As befitting its ruler, however, the Abyss conceals its full depth of schemes and vicious nature beneath a harsh yet placid exterior. For example, the innocent-looking ebonthorn trees are in actuality a mobile form of infernal flora that feed on memories, slowly draining away all thoughts that any self-aware being used to identify his self. An ebonthorn will devour a wizard’s memories of where and how he learned his arcane arts and even the fact that he is a wizard, but not the raw knowledge of how to cast spells or even the spells themselves. Still functional, these beings become husks of raw power unable to make intelligent decisions with what skills are left.
Eadiac’s essence seeps into everything in the plane, especially the ebonthorn. A living being or petitioner who loses everything to the trees, including their own name, becomes a mindless undead. Their connection to life itself is severed and leaves only adoration of the Generous. They go beneath the waves and their new family welcomes them with open arms; a slave to do the heavy lifting is always appreciated. One day, these so-called lethean shades will remember some of their old lives and become intelligent, a preview of Eadiac’s ultimate vision of the ideal creature: lazy, indolent, manipulative, and selfish.
Several native beings have learned to take advantage of this flora’s particular hunger. They farm/herd ebonthorn for the black berries that give it its name and the powerful nootropic effects the fruits grant to both living and un-living creatures. A cultivator of ebonthorn will give the tree a sapient being, wait until it has devoured most identifiers, pull the captive free, delay until the unfortunate “fertilizer” rediscovers some of his existence, and finally reinsert the prisoner – repeating this process as many times as the farmer is able. Thankfully for the amnesiac plant food, ebonthorn does not play favorites; more than one “stable” has escaped when the still-intelligent captives break out using said non-identifier skills (one may not remember one is an infamously skilled mercenary, but one can remember the skills that led to that reputation). Inexperienced and weak cultivators do not last very long.
The ebonthorn tree also serves as a useful representation of the Abyss itself; the plane hungers and it actively takes measures to satiate that hunger. Like a vast trapdoor spider, the Abyss extends its web as far as possible hoping to catch what it desires – anything that was deliberately lost, but not destroyed, may (some say, will) end up there. Indeed, one of the reasons for hiding artifacts in treasure troves is to prevent the Abyss from getting its claws on it. If something is hidden away in a definite location, it is by definition not lost.
Unlike the ebonthorn, the Abyss does not eat its bounty but squirrels it away, either in the tombs that grow out of the island guarded by attendant construct and mindless undead or randomly scattered along the sea floor. Thus does the realm of The Scavenger provide freely without need for hard work or industry.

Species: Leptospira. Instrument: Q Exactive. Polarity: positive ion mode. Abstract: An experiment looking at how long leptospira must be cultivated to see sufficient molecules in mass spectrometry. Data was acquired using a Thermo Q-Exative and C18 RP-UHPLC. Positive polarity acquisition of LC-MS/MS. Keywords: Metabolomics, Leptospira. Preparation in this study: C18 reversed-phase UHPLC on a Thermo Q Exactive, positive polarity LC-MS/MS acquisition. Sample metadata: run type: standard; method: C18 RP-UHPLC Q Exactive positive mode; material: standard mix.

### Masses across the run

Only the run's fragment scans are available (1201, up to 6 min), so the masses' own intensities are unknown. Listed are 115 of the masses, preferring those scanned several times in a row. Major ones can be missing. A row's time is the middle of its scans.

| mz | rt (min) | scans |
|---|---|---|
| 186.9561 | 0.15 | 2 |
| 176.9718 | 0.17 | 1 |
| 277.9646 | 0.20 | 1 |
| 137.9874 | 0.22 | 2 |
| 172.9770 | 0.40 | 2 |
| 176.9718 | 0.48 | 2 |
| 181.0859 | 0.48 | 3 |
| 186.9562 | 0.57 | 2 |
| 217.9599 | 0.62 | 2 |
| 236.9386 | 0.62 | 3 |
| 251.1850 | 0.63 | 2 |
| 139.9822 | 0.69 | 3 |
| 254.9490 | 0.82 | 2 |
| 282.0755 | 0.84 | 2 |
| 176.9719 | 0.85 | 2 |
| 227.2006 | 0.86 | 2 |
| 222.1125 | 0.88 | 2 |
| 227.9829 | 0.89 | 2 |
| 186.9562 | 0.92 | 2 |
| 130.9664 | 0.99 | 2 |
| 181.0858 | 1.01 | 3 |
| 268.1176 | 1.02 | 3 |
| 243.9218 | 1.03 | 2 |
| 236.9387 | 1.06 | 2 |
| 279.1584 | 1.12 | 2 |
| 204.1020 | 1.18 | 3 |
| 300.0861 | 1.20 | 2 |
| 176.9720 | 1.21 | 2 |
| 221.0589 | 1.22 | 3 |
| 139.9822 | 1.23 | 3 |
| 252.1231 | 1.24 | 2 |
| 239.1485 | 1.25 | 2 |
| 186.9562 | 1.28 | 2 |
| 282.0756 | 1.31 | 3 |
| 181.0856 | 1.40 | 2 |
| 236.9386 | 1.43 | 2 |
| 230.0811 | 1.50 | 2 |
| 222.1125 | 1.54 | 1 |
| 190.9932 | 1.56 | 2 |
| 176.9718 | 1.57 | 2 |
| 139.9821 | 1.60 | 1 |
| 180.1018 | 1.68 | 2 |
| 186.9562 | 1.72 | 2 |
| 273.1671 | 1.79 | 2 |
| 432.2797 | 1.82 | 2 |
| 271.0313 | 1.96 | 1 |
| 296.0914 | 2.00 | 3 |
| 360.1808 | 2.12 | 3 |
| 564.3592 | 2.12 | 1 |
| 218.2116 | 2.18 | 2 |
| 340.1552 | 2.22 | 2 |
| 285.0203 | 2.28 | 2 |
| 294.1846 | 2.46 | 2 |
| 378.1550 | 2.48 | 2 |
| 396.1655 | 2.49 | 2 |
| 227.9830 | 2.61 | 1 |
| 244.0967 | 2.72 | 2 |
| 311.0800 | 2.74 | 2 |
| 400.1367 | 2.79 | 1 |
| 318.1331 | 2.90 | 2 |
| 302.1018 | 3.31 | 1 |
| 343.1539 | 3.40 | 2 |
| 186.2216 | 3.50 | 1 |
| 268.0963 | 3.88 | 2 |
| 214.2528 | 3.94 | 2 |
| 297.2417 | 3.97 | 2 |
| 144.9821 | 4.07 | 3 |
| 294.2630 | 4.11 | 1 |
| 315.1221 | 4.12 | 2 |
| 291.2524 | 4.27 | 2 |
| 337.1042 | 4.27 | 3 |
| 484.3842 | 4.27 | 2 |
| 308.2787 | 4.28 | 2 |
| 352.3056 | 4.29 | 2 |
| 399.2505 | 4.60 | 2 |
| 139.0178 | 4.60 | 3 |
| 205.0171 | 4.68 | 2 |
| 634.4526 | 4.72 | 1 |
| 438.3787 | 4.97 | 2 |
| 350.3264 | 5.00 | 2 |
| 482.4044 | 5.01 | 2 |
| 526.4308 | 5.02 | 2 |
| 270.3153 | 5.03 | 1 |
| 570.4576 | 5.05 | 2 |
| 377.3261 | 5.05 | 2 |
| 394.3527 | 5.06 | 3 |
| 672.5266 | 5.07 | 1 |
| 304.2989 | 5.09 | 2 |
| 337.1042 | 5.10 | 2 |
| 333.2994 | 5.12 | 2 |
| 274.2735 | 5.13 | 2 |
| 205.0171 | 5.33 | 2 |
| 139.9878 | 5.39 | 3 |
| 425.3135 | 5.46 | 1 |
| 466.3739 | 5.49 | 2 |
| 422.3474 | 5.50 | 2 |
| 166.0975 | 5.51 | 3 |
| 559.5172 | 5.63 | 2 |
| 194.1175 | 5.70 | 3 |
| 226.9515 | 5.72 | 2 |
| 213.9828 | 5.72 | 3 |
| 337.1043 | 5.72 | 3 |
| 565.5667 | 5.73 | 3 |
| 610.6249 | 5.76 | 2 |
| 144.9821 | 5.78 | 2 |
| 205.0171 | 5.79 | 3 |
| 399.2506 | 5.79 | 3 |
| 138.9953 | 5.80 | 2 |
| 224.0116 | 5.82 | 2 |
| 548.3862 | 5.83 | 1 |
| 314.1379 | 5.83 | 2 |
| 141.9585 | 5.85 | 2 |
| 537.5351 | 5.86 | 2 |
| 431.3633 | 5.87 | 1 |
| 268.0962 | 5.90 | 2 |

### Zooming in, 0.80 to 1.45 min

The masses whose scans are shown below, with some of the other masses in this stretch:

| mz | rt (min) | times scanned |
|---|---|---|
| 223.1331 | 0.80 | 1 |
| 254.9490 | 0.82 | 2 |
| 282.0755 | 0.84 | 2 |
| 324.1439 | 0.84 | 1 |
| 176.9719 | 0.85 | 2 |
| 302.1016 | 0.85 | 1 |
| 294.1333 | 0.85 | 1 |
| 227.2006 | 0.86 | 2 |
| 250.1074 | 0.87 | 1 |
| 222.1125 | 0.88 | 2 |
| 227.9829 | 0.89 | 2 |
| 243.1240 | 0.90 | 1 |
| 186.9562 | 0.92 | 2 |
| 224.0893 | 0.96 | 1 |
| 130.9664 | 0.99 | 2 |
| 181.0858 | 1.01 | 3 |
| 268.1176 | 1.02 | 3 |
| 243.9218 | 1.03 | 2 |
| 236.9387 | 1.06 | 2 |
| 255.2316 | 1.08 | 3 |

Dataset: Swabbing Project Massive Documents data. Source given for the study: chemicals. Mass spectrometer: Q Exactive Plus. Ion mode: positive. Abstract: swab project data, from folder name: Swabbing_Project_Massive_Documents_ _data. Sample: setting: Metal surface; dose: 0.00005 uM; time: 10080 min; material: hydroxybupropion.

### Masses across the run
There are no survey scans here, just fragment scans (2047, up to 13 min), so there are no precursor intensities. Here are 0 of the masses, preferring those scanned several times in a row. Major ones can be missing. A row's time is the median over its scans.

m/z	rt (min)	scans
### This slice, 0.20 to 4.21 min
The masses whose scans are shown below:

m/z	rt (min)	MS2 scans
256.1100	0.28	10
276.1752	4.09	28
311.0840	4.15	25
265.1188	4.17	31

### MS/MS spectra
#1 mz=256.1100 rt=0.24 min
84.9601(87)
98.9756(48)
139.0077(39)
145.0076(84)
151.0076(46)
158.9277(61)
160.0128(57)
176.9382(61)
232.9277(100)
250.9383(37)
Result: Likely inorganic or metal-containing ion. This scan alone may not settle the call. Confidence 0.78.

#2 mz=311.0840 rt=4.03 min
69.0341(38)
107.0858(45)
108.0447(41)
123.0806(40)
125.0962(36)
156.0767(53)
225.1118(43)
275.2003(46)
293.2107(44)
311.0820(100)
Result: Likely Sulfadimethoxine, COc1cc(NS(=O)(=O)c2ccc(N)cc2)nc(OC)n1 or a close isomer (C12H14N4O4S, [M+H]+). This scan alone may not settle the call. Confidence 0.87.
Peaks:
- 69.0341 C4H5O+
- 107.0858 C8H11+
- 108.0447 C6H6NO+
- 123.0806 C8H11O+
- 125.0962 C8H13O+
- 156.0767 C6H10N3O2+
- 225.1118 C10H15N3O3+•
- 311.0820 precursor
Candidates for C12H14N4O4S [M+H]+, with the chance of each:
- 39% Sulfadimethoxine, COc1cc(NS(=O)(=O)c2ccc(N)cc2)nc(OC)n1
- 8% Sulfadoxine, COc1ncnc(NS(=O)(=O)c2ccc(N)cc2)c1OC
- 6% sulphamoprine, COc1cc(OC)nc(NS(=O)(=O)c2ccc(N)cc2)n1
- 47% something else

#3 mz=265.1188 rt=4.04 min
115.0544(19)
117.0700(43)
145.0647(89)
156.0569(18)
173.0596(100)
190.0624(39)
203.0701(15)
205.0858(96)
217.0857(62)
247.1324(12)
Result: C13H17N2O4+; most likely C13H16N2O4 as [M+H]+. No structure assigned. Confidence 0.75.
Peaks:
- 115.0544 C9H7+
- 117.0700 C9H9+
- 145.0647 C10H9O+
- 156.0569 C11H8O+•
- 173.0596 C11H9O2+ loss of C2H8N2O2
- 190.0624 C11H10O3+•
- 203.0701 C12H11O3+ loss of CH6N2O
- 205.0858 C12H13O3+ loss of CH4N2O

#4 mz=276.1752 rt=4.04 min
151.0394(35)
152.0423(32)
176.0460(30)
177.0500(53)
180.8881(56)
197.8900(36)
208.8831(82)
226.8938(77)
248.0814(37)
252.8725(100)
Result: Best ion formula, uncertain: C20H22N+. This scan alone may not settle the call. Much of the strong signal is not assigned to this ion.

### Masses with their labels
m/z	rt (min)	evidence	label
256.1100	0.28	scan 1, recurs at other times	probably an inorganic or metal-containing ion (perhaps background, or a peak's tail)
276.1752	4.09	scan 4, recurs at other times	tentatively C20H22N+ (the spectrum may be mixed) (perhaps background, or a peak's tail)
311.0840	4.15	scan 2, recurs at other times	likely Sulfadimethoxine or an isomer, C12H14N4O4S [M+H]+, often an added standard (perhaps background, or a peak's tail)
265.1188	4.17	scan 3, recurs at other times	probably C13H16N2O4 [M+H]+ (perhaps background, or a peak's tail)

The Abyss is a realm of easy and vast treasure that requires very little work to obtain. The petitioners of the plane can pass through the guardians of the treasure tombs freely to gain what they desire as a token of Eadiac’s favor; and the undead simply need to stroll leisurely along the sea floor until they stumble upon a trinket of value. Truly, this plane is the realm of the least amount of work for the most amount of gain.
Well, unless you count piracy and territorial battles as many do. Most inhabitants believe that defending their acquired goods is harder work than actually making crafts and magic items. Thus the true genius of Quah’s creation shines through.
The treasures of the Abyss renew themselves but they are not infinite, and when dealing with people as selfish as evil petitioners as well as the undead, sharing the bounty is out of the question. In particular, canny inhabitants trade their excess treasures to daemons and other planar travelers where trade is available. Yet trade is never safe. In this way, the Abyss indirectly urges its petitioners to indulge in sins other than sloth as they fight tooth and nail over a larger piece of the pie.
The ebonthorn trees also do their part to serve the realm’s ultimate purpose. Losing one’s identifying memories does not affect personality. People generally do not identify by how their internal reasoning works or what they think and feel about others. And as a victim rediscovers their past, they evaluate their previous opinions and biases objectively. Many decide they were right the first time, yet just as many decide they don’t know what they were thinking and reject their old selves entirely.
Eventually, the petitioners and the lethean shades come to either decide they are being self-destructive or reject everything apart from the only creatures they should have ever care for: themselves. Those who seize a semblance of virtue and restraint in some small pragmatic way are reincarnated. The petitioners who find that good, law, and chaos have no bearing on what they personally want pass on to Saligia for they have learned that evil is evil and nothing will change that.
Eadiac, of course, is utterly unaware of this mechanism, but even if he did, would he care?
First Artwork provided by Sandara
Second Artwork provided by Anghor Kheng
Return to Daeva